THE POINT is working with Hunts Point community members to help them create the community they want to live in.
In recent decades, the South Bronx has endured socioeconomic disadvantage characterized by poverty, poor performing schools, high crime and incarceration rates and public health disparity. Much of these social issues can be traced to unjust policies that negatively impact low-income communities of color. THE POINT believes that Hunts Point young people and residents have the vision and ability to overcome these obstacles. The following describes the landscape for THE POINT’s environmental and social justice campaigns in the South Bronx:
In very real terms, Hunts Point forms a portrait of environmental racism. The peninsula bears a disproportionate amount of the region’s industrial infrastructure, with the majority of land zoned for heavy industrial use. Hunts Point has one of the highest concentrations of truck traffic in New York City. Already home to the largest produce market in the country, Hunts Point recently became the new location for the Fulton Fish Market, increasing daily truck traffic to upwards of 20,000 per day. There are over 15 waste transfer stations in the community as well as a number of waste related facilities such as the NYS Department of Environmental Protection’s wastewater treatment facility. Until recently Hunts Point had one of the smallest resident-to-parkland ratios while being surrounded by three major highway arteries – The Bruckner Expressway, the Cross Bronx Expressway and the Sheridan Expressway.
The families who visit THE POINT each week have only limited access to any fresh produce beyond the damages or “utility grade” fruits and vegetable found in small neighborhood stores. This fact is ironic since the neighborhood hosts the Untied States’ largest food distribution center – The Hunts Point Market – in addition to other markets such as the New Fulton Fish Market. In its December 2003 issue, Self Magazine illustrated this inequity by comparing produce retailes in Hunts Point with fruits and vegetables sold in other, more affluent areas.
Public health epidemics such as asthma, diabetes and obesity are the real life repercussions of the unjust environmental policies that confront low-income minority communities like Hunts Point. In his 2004 State of the Borough Address, Bronx Borough President Adolfo Carrion, Jr. stated the South Bronx has the highest obesity and diabetes rates in New York City. According to the NYC Department of Health and Mental Hygiene (DOHMH), 20 – 30% of school-aged children in the South Bronx have asthma, a rate twice as high as the New York City average. According to New York University’s 2006 South Bronx Environmental Health and Policy Study, high asthma rates in the Bronx can be attributed to air pollution caused by truck traffif and insutry in this area. Studies by the DOHMH also indicate a strong association between asthma hospitaliztion and socioeconomic conditions demonstrated by higher rates of asthma hospitalization among residents of low-income areas compared to residents of high-income areas.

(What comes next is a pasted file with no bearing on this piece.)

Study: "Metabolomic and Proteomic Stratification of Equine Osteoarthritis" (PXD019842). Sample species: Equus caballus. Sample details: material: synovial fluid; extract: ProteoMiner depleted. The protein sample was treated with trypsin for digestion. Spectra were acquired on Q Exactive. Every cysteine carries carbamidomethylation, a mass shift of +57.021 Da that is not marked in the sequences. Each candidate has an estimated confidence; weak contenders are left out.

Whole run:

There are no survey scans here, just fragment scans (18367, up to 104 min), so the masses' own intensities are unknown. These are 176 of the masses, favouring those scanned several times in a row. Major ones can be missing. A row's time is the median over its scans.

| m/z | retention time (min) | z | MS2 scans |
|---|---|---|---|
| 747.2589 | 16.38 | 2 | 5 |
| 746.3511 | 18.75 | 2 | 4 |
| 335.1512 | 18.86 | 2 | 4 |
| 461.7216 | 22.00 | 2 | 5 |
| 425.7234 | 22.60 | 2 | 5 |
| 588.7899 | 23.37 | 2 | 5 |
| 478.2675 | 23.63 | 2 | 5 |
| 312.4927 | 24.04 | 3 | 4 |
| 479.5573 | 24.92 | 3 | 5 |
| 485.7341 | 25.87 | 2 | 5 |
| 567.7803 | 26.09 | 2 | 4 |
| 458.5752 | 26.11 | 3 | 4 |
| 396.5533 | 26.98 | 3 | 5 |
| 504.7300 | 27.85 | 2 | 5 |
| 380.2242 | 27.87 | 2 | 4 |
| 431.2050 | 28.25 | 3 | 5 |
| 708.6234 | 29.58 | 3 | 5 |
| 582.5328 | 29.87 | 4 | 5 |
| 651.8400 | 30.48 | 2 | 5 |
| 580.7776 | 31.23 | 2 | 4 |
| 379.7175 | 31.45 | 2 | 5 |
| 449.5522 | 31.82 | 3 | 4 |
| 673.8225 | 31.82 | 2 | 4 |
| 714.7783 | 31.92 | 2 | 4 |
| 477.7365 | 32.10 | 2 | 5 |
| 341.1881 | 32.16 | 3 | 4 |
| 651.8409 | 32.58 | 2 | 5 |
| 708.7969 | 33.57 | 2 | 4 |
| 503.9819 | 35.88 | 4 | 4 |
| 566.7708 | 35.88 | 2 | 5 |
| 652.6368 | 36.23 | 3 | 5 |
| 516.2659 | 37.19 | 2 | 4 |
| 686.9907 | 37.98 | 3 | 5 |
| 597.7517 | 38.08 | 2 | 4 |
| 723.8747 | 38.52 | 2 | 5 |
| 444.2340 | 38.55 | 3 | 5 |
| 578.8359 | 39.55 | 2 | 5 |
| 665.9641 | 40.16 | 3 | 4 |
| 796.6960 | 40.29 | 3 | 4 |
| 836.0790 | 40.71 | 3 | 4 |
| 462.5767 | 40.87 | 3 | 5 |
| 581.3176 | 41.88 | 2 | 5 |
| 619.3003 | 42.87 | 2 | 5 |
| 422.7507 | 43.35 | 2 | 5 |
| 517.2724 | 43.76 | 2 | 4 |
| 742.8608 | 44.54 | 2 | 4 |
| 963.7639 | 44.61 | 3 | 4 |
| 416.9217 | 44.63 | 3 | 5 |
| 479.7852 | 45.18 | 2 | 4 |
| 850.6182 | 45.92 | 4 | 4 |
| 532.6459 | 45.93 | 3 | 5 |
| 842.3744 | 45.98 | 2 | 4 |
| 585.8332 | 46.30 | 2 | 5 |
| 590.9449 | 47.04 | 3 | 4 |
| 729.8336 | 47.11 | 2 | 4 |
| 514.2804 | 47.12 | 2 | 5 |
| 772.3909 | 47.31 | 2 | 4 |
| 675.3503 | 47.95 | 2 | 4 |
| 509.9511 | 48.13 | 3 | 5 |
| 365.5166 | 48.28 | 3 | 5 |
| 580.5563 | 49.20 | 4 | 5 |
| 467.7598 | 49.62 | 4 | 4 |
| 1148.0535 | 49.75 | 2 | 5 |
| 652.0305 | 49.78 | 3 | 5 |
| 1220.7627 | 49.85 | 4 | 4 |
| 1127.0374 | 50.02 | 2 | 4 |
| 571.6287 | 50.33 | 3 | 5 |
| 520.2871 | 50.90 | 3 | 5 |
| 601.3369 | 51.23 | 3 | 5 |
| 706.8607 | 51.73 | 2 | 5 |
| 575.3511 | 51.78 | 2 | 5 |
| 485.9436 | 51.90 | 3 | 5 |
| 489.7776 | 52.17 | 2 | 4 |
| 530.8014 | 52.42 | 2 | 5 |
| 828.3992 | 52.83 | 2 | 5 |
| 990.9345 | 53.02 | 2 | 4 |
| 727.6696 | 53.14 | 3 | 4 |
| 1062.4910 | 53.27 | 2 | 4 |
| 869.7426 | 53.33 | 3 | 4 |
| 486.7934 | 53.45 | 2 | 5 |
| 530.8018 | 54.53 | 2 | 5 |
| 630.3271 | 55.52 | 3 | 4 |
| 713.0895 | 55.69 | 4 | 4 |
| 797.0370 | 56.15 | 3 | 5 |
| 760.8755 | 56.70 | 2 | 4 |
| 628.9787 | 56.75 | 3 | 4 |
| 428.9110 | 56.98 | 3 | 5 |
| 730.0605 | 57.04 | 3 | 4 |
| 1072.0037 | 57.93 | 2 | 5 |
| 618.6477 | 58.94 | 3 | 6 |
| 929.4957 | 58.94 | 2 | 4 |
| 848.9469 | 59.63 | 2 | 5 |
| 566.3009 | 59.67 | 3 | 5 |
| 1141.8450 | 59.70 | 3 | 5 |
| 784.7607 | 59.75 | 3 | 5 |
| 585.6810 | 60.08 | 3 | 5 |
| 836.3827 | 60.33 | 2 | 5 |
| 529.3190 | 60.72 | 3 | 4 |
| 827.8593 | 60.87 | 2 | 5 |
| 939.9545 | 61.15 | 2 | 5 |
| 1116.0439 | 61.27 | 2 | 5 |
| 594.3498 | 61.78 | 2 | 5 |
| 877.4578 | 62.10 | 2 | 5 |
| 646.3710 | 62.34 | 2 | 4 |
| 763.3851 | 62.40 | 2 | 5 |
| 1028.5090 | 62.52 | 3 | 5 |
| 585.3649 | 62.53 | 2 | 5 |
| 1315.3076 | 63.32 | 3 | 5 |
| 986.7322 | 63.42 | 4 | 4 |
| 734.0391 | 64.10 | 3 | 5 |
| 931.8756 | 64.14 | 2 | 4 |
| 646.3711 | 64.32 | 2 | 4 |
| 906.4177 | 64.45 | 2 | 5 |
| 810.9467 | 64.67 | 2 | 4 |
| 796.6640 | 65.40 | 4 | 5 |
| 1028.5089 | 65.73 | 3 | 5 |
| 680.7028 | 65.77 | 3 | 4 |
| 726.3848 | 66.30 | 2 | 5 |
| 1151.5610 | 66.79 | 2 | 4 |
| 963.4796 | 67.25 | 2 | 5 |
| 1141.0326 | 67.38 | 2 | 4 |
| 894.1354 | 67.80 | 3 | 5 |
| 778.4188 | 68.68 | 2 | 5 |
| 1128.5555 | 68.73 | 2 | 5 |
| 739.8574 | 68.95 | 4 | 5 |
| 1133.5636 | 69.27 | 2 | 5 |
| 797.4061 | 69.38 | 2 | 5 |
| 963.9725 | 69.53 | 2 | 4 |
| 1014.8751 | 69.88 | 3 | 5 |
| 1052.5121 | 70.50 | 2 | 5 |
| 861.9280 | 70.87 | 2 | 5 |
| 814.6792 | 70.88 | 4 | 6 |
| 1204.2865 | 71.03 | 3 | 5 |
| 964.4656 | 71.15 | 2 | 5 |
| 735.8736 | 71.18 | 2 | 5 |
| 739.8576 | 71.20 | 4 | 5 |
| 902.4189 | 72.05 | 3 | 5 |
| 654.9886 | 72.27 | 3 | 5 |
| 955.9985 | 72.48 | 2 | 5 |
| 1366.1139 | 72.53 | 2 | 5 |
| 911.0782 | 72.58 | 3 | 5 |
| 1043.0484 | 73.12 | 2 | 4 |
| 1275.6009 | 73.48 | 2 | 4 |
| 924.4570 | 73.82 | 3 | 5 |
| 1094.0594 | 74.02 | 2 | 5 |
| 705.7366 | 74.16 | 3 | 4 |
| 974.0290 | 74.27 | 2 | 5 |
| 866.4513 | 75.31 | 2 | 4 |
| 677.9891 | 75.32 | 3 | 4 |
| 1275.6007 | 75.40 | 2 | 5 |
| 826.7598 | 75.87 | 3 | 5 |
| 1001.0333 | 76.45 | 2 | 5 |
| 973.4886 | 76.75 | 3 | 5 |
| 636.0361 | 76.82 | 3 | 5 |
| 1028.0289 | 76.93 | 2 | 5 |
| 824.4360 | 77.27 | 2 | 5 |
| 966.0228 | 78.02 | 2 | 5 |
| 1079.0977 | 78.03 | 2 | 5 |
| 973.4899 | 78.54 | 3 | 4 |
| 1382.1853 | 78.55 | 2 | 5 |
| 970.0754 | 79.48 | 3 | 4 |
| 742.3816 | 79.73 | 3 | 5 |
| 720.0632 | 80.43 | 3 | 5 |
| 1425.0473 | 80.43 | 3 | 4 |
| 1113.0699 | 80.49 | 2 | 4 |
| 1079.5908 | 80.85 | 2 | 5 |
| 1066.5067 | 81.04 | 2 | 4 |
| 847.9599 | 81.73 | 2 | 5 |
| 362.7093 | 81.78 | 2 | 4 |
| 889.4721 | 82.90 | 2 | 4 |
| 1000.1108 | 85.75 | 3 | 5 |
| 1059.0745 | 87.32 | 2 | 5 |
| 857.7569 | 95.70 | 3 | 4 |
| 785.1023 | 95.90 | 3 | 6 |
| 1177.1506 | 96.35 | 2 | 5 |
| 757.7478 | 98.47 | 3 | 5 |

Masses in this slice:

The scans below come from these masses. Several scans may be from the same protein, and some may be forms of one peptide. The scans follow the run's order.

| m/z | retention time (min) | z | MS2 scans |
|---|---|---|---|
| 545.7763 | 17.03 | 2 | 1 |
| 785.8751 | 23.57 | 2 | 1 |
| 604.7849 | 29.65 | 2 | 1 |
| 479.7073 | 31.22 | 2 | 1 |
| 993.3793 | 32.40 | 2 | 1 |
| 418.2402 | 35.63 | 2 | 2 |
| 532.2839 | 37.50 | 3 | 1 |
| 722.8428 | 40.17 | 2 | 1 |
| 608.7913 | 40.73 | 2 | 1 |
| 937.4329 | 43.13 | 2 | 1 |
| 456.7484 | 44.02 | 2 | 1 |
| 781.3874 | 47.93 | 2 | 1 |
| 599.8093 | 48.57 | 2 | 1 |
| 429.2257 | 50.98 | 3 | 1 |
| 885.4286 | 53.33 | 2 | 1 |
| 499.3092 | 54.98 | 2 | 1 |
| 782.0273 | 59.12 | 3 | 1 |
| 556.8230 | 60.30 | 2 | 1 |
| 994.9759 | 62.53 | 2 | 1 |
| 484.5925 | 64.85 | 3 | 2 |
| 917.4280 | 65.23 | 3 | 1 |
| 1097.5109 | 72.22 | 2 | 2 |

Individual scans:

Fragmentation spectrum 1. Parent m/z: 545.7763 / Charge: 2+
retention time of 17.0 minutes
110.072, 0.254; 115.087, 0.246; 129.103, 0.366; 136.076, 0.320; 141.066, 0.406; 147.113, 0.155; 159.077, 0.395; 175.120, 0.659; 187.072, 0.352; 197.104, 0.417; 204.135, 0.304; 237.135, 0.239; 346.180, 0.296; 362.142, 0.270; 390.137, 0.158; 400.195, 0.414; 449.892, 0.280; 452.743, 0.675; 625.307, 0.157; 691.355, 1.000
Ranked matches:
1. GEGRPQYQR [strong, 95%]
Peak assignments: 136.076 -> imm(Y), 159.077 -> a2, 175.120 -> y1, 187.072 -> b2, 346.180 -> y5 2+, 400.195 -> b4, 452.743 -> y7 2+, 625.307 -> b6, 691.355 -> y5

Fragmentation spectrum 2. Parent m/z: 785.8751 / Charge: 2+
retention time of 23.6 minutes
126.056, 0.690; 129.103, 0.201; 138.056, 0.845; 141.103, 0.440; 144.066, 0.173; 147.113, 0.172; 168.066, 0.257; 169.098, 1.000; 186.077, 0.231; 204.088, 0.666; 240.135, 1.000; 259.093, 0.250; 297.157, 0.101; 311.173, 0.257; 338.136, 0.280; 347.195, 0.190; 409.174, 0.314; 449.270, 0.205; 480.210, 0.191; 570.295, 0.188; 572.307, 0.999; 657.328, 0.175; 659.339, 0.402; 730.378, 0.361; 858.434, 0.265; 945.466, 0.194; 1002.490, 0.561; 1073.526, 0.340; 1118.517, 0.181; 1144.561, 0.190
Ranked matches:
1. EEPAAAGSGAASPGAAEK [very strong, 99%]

In 2008, Advocates for Children listed Hunts Point as one of the highest riske areas for youth. According to The Citizen’s Committee for Children of New York, Inc. for th eyear 2006: In Hunts Point, 55.2% of children under 18 live below the poverty level and 26% receive public assistance, among the highest rates in NYC. The Bronx has the lowest high school graduation rate in NYC at 48.2%. In 2006, 396 youth between the ages of 16 and 20 were arrested on felony charges. This is nearly three times the number of youth felony arrests reported on the Upper East Side of Manhattan. In 2005, Hunts Point had the highest rate of births to teen mothers in New York City at 16.1%. The NYC Department of Health and Mental Hygiene reported in 2006 that the Hunts Point and neighboring Mott Haven communities have disproportionately high rates of HIV diagnoses and people living with HIV/AIDS – nearly twice the overall rate of NYC.
THE POINT believes these numbers do not accurately reflect the potential and talent embodied in the Hunts Point community. Urban communities of color have the inherent capacity to challenge the marginalizing perceptions and socio-economic disparity affecting their neighborhoods. THE POINT is working with young people and their families to provide them the opportunity and support to redress social and environmental inequalities. This asset-based, justice oriented approach yields positive outcomes for both the youth and the community.